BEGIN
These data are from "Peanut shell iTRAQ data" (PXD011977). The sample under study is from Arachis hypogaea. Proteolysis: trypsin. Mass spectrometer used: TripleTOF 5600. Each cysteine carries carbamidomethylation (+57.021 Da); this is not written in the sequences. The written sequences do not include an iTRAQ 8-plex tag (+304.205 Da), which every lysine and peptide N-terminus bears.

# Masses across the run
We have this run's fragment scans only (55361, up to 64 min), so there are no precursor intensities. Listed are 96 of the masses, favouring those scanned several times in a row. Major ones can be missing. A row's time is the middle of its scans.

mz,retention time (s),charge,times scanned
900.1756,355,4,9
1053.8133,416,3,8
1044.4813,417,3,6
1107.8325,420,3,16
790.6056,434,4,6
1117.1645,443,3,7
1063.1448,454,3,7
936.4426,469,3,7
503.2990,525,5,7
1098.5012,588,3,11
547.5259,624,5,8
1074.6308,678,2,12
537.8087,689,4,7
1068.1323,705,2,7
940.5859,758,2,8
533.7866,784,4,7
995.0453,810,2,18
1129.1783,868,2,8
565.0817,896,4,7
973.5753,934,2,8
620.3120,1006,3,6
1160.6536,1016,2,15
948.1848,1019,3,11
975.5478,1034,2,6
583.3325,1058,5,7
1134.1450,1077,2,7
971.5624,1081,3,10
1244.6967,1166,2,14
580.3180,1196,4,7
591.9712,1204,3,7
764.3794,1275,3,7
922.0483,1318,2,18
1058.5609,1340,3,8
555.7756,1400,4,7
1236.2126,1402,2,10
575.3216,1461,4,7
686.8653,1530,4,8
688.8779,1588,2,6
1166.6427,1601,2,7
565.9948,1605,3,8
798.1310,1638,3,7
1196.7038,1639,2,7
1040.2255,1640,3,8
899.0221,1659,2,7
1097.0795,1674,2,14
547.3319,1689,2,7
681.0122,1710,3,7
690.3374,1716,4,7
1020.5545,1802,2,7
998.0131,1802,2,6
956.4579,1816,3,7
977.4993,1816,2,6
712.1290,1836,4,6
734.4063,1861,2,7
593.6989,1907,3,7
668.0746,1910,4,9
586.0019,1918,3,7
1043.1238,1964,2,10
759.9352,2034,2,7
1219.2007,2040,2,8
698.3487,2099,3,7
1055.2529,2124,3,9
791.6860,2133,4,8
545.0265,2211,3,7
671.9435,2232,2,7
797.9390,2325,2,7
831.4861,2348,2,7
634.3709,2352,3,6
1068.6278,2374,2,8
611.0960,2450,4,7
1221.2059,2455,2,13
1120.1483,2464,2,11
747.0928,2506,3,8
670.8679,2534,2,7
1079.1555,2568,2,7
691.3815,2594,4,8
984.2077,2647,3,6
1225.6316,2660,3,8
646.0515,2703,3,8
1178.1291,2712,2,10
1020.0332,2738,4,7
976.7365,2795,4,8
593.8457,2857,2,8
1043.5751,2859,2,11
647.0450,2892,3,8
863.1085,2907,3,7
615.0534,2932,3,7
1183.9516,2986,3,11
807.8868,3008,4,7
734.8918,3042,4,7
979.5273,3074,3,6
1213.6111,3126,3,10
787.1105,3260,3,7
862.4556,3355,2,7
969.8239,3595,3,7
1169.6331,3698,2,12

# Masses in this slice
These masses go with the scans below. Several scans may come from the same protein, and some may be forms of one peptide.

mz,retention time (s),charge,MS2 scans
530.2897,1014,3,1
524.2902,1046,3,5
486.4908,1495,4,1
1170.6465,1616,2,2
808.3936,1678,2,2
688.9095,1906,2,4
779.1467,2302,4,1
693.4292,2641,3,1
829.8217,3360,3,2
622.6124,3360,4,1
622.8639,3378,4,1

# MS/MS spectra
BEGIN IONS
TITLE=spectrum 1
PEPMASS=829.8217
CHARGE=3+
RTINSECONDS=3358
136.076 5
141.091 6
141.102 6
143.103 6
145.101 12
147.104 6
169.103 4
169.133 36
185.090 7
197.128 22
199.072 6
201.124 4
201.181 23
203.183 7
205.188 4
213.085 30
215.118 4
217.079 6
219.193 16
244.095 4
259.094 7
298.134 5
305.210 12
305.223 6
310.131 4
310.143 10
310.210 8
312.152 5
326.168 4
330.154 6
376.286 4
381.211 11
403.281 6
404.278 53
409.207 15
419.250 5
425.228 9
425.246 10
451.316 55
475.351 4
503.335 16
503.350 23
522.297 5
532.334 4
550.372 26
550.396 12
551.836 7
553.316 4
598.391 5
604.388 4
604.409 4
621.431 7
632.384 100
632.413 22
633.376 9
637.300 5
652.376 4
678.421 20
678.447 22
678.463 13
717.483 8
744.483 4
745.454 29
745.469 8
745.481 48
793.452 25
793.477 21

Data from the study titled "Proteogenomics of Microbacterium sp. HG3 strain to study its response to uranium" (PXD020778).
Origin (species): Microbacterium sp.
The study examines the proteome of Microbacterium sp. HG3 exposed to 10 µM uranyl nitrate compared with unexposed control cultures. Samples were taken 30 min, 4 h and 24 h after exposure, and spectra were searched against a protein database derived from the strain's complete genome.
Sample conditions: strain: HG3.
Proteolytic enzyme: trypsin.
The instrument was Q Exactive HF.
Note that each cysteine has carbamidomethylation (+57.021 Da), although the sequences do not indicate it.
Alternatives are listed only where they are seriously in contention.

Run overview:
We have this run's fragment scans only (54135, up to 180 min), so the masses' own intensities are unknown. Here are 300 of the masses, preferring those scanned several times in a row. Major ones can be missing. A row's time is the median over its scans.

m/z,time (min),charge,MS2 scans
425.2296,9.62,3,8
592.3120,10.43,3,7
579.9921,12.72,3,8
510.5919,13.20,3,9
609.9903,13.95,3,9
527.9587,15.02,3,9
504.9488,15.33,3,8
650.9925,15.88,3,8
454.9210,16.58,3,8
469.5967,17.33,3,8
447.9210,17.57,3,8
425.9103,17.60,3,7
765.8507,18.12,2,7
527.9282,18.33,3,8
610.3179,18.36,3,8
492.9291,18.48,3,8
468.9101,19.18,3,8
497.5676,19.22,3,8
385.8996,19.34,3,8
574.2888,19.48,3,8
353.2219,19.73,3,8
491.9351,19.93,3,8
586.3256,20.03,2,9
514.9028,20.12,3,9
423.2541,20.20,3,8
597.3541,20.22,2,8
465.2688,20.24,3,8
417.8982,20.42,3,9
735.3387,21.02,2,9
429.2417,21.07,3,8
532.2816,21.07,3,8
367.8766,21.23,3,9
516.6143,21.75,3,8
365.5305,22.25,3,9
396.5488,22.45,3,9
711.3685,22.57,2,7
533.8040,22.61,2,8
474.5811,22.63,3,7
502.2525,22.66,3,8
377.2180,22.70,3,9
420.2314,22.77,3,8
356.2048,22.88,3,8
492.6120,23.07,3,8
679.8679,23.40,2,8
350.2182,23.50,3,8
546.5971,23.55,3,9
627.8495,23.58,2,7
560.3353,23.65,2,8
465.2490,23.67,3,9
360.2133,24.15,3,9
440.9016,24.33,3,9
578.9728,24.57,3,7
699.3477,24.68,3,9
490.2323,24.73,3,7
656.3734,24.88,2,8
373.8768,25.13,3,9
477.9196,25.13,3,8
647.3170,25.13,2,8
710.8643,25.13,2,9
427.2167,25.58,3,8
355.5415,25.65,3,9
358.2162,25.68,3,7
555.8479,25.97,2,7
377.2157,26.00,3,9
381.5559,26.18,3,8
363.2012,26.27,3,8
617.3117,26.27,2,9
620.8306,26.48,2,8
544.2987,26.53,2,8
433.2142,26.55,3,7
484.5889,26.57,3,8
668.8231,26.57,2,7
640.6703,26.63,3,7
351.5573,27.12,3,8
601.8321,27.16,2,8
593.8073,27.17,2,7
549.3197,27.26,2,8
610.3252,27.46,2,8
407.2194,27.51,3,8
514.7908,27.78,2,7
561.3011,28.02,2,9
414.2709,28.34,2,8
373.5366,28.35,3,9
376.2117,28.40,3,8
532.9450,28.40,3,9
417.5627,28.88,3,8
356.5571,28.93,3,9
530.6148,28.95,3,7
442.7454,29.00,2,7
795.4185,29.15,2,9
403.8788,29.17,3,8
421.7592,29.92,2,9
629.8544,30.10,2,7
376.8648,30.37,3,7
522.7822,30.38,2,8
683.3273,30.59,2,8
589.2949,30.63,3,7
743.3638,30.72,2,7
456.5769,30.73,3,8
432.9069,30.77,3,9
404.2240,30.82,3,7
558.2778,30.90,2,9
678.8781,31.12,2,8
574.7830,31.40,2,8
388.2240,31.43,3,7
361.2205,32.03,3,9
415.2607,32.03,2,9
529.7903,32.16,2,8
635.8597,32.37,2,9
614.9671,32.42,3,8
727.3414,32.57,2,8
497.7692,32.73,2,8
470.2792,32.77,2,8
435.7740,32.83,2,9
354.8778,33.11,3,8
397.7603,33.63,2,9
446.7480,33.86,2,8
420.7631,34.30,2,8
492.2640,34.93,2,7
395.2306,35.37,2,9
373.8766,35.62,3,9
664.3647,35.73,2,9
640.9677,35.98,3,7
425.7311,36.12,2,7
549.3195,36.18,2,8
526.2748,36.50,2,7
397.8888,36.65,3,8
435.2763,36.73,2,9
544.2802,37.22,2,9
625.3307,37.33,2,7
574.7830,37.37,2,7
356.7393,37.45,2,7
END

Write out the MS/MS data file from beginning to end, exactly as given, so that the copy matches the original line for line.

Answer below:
These data are from "Peanut shell iTRAQ data" (PXD011977). The sample under study is from Arachis hypogaea. Proteolysis: trypsin. Mass spectrometer used: TripleTOF 5600. Each cysteine carries carbamidomethylation (+57.021 Da); this is not written in the sequences. The written sequences do not include an iTRAQ 8-plex tag (+304.205 Da), which every lysine and peptide N-terminus bears.

# Masses across the run
We have this run's fragment scans only (55361, up to 64 min), so there are no precursor intensities. Listed are 96 of the masses, favouring those scanned several times in a row. Major ones can be missing. A row's time is the middle of its scans.

mz,retention time (s),charge,times scanned
900.1756,355,4,9
1053.8133,416,3,8
1044.4813,417,3,6
1107.8325,420,3,16
790.6056,434,4,6
1117.1645,443,3,7
1063.1448,454,3,7
936.4426,469,3,7
503.2990,525,5,7
1098.5012,588,3,11
547.5259,624,5,8
1074.6308,678,2,12
537.8087,689,4,7
1068.1323,705,2,7
940.5859,758,2,8
533.7866,784,4,7
995.0453,810,2,18
1129.1783,868,2,8
565.0817,896,4,7
973.5753,934,2,8
620.3120,1006,3,6
1160.6536,1016,2,15
948.1848,1019,3,11
975.5478,1034,2,6
583.3325,1058,5,7
1134.1450,1077,2,7
971.5624,1081,3,10
1244.6967,1166,2,14
580.3180,1196,4,7
591.9712,1204,3,7
764.3794,1275,3,7
922.0483,1318,2,18
1058.5609,1340,3,8
555.7756,1400,4,7
1236.2126,1402,2,10
575.3216,1461,4,7
686.8653,1530,4,8
688.8779,1588,2,6
1166.6427,1601,2,7
565.9948,1605,3,8
798.1310,1638,3,7
1196.7038,1639,2,7
1040.2255,1640,3,8
899.0221,1659,2,7
1097.0795,1674,2,14
547.3319,1689,2,7
681.0122,1710,3,7
690.3374,1716,4,7
1020.5545,1802,2,7
998.0131,1802,2,6
956.4579,1816,3,7
977.4993,1816,2,6
712.1290,1836,4,6
734.4063,1861,2,7
593.6989,1907,3,7
668.0746,1910,4,9
586.0019,1918,3,7
1043.1238,1964,2,10
759.9352,2034,2,7
1219.2007,2040,2,8
698.3487,2099,3,7
1055.2529,2124,3,9
791.6860,2133,4,8
545.0265,2211,3,7
671.9435,2232,2,7
797.9390,2325,2,7
831.4861,2348,2,7
634.3709,2352,3,6
1068.6278,2374,2,8
611.0960,2450,4,7
1221.2059,2455,2,13
1120.1483,2464,2,11
747.0928,2506,3,8
670.8679,2534,2,7
1079.1555,2568,2,7
691.3815,2594,4,8
984.2077,2647,3,6
1225.6316,2660,3,8
646.0515,2703,3,8
1178.1291,2712,2,10
1020.0332,2738,4,7
976.7365,2795,4,8
593.8457,2857,2,8
1043.5751,2859,2,11
647.0450,2892,3,8
863.1085,2907,3,7
615.0534,2932,3,7
1183.9516,2986,3,11
807.8868,3008,4,7
734.8918,3042,4,7
979.5273,3074,3,6
1213.6111,3126,3,10
787.1105,3260,3,7
862.4556,3355,2,7
969.8239,3595,3,7
1169.6331,3698,2,12

# Masses in this slice
These masses go with the scans below. Several scans may come from the same protein, and some may be forms of one peptide.

mz,retention time (s),charge,MS2 scans
530.2897,1014,3,1
524.2902,1046,3,5
486.4908,1495,4,1
1170.6465,1616,2,2
808.3936,1678,2,2
688.9095,1906,2,4
779.1467,2302,4,1
693.4292,2641,3,1
829.8217,3360,3,2
622.6124,3360,4,1
622.8639,3378,4,1

# MS/MS spectra
BEGIN IONS
TITLE=spectrum 1
PEPMASS=829.8217
CHARGE=3+
RTINSECONDS=3358
136.076 5
141.091 6
141.102 6
143.103 6
145.101 12
147.104 6
169.103 4
169.133 36
185.090 7
197.128 22
199.072 6
201.124 4
201.181 23
203.183 7
205.188 4
213.085 30
215.118 4
217.079 6
219.193 16
244.095 4
259.094 7
298.134 5
305.210 12
305.223 6
310.131 4
310.143 10
310.210 8
312.152 5
326.168 4
330.154 6
376.286 4
381.211 11
403.281 6
404.278 53
409.207 15
419.250 5
425.228 9
425.246 10
451.316 55
475.351 4
503.335 16
503.350 23
522.297 5
532.334 4
550.372 26
550.396 12
551.836 7
553.316 4
598.391 5
604.388 4
604.409 4
621.431 7
632.384 100
632.413 22
633.376 9
637.300 5
652.376 4
678.421 20
678.447 22
678.463 13
717.483 8
744.483 4
745.454 29
745.469 8
745.481 48
793.452 25
793.477 21

Data from the study titled "Proteogenomics of Microbacterium sp. HG3 strain to study its response to uranium" (PXD020778).
Origin (species): Microbacterium sp.
The study examines the proteome of Microbacterium sp. HG3 exposed to 10 µM uranyl nitrate compared with unexposed control cultures. Samples were taken 30 min, 4 h and 24 h after exposure, and spectra were searched against a protein database derived from the strain's complete genome.
Sample conditions: strain: HG3.
Proteolytic enzyme: trypsin.
The instrument was Q Exactive HF.
Note that each cysteine has carbamidomethylation (+57.021 Da), although the sequences do not indicate it.
Alternatives are listed only where they are seriously in contention.

Run overview:
We have this run's fragment scans only (54135, up to 180 min), so the masses' own intensities are unknown. Here are 300 of the masses, preferring those scanned several times in a row. Major ones can be missing. A row's time is the median over its scans.

m/z,time (min),charge,MS2 scans
425.2296,9.62,3,8
592.3120,10.43,3,7
579.9921,12.72,3,8
510.5919,13.20,3,9
609.9903,13.95,3,9
527.9587,15.02,3,9
504.9488,15.33,3,8
650.9925,15.88,3,8
454.9210,16.58,3,8
469.5967,17.33,3,8
447.9210,17.57,3,8
425.9103,17.60,3,7
765.8507,18.12,2,7
527.9282,18.33,3,8
610.3179,18.36,3,8
492.9291,18.48,3,8
468.9101,19.18,3,8
497.5676,19.22,3,8
385.8996,19.34,3,8
574.2888,19.48,3,8
353.2219,19.73,3,8
491.9351,19.93,3,8
586.3256,20.03,2,9
514.9028,20.12,3,9
423.2541,20.20,3,8
597.3541,20.22,2,8
465.2688,20.24,3,8
417.8982,20.42,3,9
735.3387,21.02,2,9
429.2417,21.07,3,8
532.2816,21.07,3,8
367.8766,21.23,3,9
516.6143,21.75,3,8
365.5305,22.25,3,9
396.5488,22.45,3,9
711.3685,22.57,2,7
533.8040,22.61,2,8
474.5811,22.63,3,7
502.2525,22.66,3,8
377.2180,22.70,3,9
420.2314,22.77,3,8
356.2048,22.88,3,8
492.6120,23.07,3,8
679.8679,23.40,2,8
350.2182,23.50,3,8
546.5971,23.55,3,9
627.8495,23.58,2,7
560.3353,23.65,2,8
465.2490,23.67,3,9
360.2133,24.15,3,9
440.9016,24.33,3,9
578.9728,24.57,3,7
699.3477,24.68,3,9
490.2323,24.73,3,7
656.3734,24.88,2,8
373.8768,25.13,3,9
477.9196,25.13,3,8
647.3170,25.13,2,8
710.8643,25.13,2,9
427.2167,25.58,3,8
355.5415,25.65,3,9
358.2162,25.68,3,7
555.8479,25.97,2,7
377.2157,26.00,3,9
381.5559,26.18,3,8
363.2012,26.27,3,8
617.3117,26.27,2,9
620.8306,26.48,2,8
544.2987,26.53,2,8
433.2142,26.55,3,7
484.5889,26.57,3,8
668.8231,26.57,2,7
640.6703,26.63,3,7
351.5573,27.12,3,8
601.8321,27.16,2,8
593.8073,27.17,2,7
549.3197,27.26,2,8
610.3252,27.46,2,8
407.2194,27.51,3,8
514.7908,27.78,2,7
561.3011,28.02,2,9
414.2709,28.34,2,8
373.5366,28.35,3,9
376.2117,28.40,3,8
532.9450,28.40,3,9
417.5627,28.88,3,8
356.5571,28.93,3,9
530.6148,28.95,3,7
442.7454,29.00,2,7
795.4185,29.15,2,9
403.8788,29.17,3,8
421.7592,29.92,2,9
629.8544,30.10,2,7
376.8648,30.37,3,7
522.7822,30.38,2,8
683.3273,30.59,2,8
589.2949,30.63,3,7
743.3638,30.72,2,7
456.5769,30.73,3,8
432.9069,30.77,3,9
404.2240,30.82,3,7
558.2778,30.90,2,9
678.8781,31.12,2,8
574.7830,31.40,2,8
388.2240,31.43,3,7
361.2205,32.03,3,9
415.2607,32.03,2,9
529.7903,32.16,2,8
635.8597,32.37,2,9
614.9671,32.42,3,8
727.3414,32.57,2,8
497.7692,32.73,2,8
470.2792,32.77,2,8
435.7740,32.83,2,9
354.8778,33.11,3,8
397.7603,33.63,2,9
446.7480,33.86,2,8
420.7631,34.30,2,8
492.2640,34.93,2,7
395.2306,35.37,2,9
373.8766,35.62,3,9
664.3647,35.73,2,9
640.9677,35.98,3,7
425.7311,36.12,2,7
549.3195,36.18,2,8
526.2748,36.50,2,7
397.8888,36.65,3,8
435.2763,36.73,2,9
544.2802,37.22,2,9
625.3307,37.33,2,7
574.7830,37.37,2,7
356.7393,37.45,2,7